Worldwide, nearly one in every six couples experience problems with conception. Some may still conceive spontaneously in the course of time, but others will be deemed infertile thereby requiring fertility treatment.
Recommended fertility treatments depend on the eventual diagnosis. The range of treatments spans from simple lifestyle modifications to more advanced interventions like IVF (in-vitro fertilisation, commonly referred to as ‘test-tube babies’).
If infertility is correctly diagnosed, and appropriate treatment offered, the expectation is conception and delivery of a healthy baby. Many couples will conceive once appropriate treatment is given. Unfortunately, fertility treatment outcomes are also fraught with failures. Sometimes the cause of the failure is easily identified and resolved. Other times it is elusive, leaving patients and fertility clinicians quite frustrated.
If fertility interventions fail, there must be a review of all the accrued data prior to further treatment. This is some form of a medical audit undertaken to make relevant adjustments to further treatment cycles. Some couples will end up with entirely different recommendations, and possibly additional interventions to enhance chances of success. Others may still be suitable to try the same treatment all over again, ending up with success along the way.
Repeated fertility treatment failures are not unheard of, despite the best efforts by all teams. When that happens, the options become rather limited. Some may have failed with their own eggs and/or sperms, and may be open to donated eggs, sperms or even embryos (fertilised eggs).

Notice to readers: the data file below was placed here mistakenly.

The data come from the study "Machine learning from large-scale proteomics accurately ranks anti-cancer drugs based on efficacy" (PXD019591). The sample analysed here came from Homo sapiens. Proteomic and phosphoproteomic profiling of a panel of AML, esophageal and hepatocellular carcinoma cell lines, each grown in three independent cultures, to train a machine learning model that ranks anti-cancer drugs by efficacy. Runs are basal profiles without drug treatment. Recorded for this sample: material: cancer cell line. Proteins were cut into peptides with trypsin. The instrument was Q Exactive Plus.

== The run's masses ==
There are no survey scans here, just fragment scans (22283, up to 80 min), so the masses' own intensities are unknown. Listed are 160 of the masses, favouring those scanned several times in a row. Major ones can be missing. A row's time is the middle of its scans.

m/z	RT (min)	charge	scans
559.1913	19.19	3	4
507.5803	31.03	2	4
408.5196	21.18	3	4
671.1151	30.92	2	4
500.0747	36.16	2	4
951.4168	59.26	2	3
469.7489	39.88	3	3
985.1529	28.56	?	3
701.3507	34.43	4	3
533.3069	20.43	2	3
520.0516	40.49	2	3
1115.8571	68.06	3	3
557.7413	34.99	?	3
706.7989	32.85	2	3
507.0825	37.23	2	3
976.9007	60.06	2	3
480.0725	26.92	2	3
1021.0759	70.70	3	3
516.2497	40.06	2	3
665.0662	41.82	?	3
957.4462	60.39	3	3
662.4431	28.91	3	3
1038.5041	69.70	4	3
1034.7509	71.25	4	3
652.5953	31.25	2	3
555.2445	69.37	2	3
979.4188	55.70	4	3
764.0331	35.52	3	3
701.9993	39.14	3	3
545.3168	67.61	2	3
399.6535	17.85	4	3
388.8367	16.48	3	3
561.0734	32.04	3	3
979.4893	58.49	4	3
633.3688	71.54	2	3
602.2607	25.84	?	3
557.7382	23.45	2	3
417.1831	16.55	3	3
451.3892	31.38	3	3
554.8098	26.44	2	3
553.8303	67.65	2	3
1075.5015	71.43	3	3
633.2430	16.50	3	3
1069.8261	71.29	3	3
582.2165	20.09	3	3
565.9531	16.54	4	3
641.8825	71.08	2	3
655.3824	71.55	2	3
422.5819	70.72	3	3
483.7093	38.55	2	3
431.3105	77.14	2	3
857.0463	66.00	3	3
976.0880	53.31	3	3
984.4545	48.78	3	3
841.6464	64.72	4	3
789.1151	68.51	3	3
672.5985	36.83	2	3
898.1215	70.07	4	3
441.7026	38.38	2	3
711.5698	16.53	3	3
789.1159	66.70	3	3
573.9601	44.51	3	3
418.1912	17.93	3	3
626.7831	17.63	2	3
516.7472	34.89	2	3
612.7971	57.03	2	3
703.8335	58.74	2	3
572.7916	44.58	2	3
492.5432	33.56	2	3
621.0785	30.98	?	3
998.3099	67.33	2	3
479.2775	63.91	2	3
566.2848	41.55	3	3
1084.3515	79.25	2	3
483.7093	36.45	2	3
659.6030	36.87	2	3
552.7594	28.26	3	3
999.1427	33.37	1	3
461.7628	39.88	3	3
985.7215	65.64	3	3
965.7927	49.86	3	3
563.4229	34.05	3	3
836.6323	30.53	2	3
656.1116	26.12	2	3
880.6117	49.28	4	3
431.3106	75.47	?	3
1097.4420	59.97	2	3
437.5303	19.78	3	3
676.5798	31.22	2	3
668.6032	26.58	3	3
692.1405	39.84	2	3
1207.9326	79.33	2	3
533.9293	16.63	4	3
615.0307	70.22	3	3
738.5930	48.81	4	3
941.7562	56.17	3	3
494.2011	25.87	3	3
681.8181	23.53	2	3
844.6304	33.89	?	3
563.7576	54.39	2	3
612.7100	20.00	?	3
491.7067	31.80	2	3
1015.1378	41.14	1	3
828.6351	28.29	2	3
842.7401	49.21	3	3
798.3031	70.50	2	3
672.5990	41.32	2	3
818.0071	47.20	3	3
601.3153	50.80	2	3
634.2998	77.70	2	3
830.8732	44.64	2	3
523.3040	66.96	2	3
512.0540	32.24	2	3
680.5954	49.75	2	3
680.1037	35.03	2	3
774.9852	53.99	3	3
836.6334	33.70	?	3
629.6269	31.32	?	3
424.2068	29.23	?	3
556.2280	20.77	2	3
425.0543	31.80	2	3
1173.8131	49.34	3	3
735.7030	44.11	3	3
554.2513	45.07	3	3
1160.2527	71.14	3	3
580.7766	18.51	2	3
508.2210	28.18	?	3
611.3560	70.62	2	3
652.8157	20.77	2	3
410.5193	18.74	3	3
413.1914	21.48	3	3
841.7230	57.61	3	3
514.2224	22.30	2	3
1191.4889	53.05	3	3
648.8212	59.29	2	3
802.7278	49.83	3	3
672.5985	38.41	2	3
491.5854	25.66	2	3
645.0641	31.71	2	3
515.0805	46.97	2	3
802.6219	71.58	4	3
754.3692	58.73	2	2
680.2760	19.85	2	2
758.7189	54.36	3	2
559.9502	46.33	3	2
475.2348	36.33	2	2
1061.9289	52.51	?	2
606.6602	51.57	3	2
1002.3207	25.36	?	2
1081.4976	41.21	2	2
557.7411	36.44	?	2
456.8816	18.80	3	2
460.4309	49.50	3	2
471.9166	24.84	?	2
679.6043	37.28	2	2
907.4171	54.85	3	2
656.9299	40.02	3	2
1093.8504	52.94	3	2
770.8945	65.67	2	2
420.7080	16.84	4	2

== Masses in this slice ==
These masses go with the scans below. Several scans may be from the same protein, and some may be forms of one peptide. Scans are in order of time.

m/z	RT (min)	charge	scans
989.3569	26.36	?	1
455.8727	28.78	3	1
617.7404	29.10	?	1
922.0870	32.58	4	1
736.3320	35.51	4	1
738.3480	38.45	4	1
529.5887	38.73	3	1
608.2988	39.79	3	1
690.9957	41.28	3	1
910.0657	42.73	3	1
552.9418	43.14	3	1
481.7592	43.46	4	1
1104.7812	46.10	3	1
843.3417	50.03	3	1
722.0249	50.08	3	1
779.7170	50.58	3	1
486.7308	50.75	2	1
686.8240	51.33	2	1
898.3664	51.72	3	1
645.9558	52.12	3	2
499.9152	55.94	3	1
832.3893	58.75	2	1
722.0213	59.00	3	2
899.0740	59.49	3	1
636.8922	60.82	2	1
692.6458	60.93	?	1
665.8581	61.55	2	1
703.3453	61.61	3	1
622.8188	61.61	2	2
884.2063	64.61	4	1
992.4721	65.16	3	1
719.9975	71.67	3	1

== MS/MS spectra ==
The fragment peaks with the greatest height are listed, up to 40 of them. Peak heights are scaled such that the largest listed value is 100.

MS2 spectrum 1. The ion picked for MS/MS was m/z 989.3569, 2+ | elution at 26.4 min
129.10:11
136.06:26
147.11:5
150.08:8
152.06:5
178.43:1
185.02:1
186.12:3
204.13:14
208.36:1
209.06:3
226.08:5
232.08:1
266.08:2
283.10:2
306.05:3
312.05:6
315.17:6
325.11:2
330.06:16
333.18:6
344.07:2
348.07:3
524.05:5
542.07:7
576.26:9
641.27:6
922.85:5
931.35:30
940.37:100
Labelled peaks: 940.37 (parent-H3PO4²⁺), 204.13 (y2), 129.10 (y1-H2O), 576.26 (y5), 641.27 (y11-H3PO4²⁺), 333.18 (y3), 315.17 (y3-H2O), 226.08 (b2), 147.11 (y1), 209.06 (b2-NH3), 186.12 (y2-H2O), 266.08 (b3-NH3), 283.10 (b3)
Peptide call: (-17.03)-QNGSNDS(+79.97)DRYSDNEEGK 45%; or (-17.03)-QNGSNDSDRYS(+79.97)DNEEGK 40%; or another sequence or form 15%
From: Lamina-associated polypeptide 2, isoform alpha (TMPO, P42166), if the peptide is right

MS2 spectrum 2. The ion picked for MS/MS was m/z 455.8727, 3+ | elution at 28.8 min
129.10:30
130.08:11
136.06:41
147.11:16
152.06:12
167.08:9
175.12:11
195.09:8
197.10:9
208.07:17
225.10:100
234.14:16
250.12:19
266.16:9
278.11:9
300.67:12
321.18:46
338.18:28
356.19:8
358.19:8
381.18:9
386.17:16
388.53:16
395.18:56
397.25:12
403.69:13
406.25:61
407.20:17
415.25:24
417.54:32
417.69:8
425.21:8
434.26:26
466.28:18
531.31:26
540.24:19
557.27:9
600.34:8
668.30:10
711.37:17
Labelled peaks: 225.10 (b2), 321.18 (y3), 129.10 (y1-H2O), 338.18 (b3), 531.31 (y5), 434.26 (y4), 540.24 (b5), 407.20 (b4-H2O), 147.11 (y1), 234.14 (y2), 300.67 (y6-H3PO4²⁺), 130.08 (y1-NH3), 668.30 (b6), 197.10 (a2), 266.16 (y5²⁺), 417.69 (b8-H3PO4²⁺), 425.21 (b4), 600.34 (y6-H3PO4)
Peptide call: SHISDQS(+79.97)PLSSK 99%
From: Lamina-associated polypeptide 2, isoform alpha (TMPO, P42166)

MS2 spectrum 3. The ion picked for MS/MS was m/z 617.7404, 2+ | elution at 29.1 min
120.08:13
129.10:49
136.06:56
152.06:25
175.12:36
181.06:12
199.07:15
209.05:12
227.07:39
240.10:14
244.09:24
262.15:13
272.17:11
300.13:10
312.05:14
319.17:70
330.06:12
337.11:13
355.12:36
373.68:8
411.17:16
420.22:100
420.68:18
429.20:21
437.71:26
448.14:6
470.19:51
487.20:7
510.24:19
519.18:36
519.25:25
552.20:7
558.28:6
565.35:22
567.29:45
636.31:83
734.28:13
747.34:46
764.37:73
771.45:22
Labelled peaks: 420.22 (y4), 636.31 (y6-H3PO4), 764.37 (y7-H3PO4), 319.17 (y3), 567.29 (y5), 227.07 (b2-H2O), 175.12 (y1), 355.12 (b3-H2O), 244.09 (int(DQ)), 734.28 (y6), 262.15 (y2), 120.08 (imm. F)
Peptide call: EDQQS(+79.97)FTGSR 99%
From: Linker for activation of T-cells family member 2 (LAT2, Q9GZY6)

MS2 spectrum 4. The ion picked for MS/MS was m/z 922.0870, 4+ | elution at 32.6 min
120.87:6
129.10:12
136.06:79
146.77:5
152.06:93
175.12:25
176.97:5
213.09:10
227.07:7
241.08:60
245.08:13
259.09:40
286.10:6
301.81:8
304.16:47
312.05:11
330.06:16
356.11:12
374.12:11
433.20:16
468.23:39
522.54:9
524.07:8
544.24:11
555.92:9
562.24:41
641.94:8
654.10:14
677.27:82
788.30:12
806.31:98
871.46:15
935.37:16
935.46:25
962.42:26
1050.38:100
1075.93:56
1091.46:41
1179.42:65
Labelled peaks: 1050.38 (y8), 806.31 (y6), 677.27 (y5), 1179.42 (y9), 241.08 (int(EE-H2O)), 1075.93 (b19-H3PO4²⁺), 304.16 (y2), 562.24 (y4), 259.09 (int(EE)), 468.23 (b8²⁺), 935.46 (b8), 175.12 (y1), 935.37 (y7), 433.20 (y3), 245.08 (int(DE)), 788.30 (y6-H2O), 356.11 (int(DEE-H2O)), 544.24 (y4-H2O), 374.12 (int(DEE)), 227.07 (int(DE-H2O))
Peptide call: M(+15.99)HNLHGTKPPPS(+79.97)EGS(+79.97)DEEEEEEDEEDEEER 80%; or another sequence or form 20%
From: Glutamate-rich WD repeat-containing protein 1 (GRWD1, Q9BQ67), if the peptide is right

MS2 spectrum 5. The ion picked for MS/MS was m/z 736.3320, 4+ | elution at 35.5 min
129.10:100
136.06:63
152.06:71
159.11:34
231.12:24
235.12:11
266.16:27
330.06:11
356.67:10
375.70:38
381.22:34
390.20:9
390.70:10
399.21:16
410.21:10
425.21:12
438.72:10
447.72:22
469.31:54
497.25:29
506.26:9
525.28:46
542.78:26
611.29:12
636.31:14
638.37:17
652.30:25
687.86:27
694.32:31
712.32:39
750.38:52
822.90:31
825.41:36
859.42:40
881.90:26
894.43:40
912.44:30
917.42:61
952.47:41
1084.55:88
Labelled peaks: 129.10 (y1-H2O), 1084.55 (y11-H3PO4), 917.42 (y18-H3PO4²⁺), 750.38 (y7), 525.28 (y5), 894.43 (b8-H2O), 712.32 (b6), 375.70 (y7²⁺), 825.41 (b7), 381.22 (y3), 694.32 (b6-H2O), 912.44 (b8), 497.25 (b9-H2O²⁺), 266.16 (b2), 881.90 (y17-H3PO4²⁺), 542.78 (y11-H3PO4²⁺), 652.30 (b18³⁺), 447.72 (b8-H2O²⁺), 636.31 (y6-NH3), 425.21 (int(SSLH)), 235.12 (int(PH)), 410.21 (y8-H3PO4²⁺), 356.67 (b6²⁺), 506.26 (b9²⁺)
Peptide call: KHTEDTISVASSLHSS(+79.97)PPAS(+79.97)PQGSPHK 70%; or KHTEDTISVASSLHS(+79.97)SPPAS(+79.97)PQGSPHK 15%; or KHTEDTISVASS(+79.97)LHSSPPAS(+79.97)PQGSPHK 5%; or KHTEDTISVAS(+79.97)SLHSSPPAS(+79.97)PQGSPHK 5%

Some may require a willing female to carry their pregnancy (called surrogacy). Others may feel that they have reached the end of the road and discontinue further treatment. The options of adopting a child, or just choosing to live childless become realistic alternatives.
The stress of fertility treatments is sometimes underestimated, more so by those who have never faced infertility, or interacted with infertile couples. Those who provide fertility treatment must always be empathetic to their clients.
Couples must be treated with dignity, compassion and honesty. They must feel that their journey to conception is well supported and fully optimised towards success. Those who fail must never be casually dismissed, they deserve even more support as they explore other options.
- Could your child be thinking about suicide?
- Benefits of taking a paternity leave
- 'Harmless' swelling turned out to be cancer
- From a suicidal teen to living with a purpose
Dr Alfred Murage is a Consultant Gynaecologist and Fertility Specialist.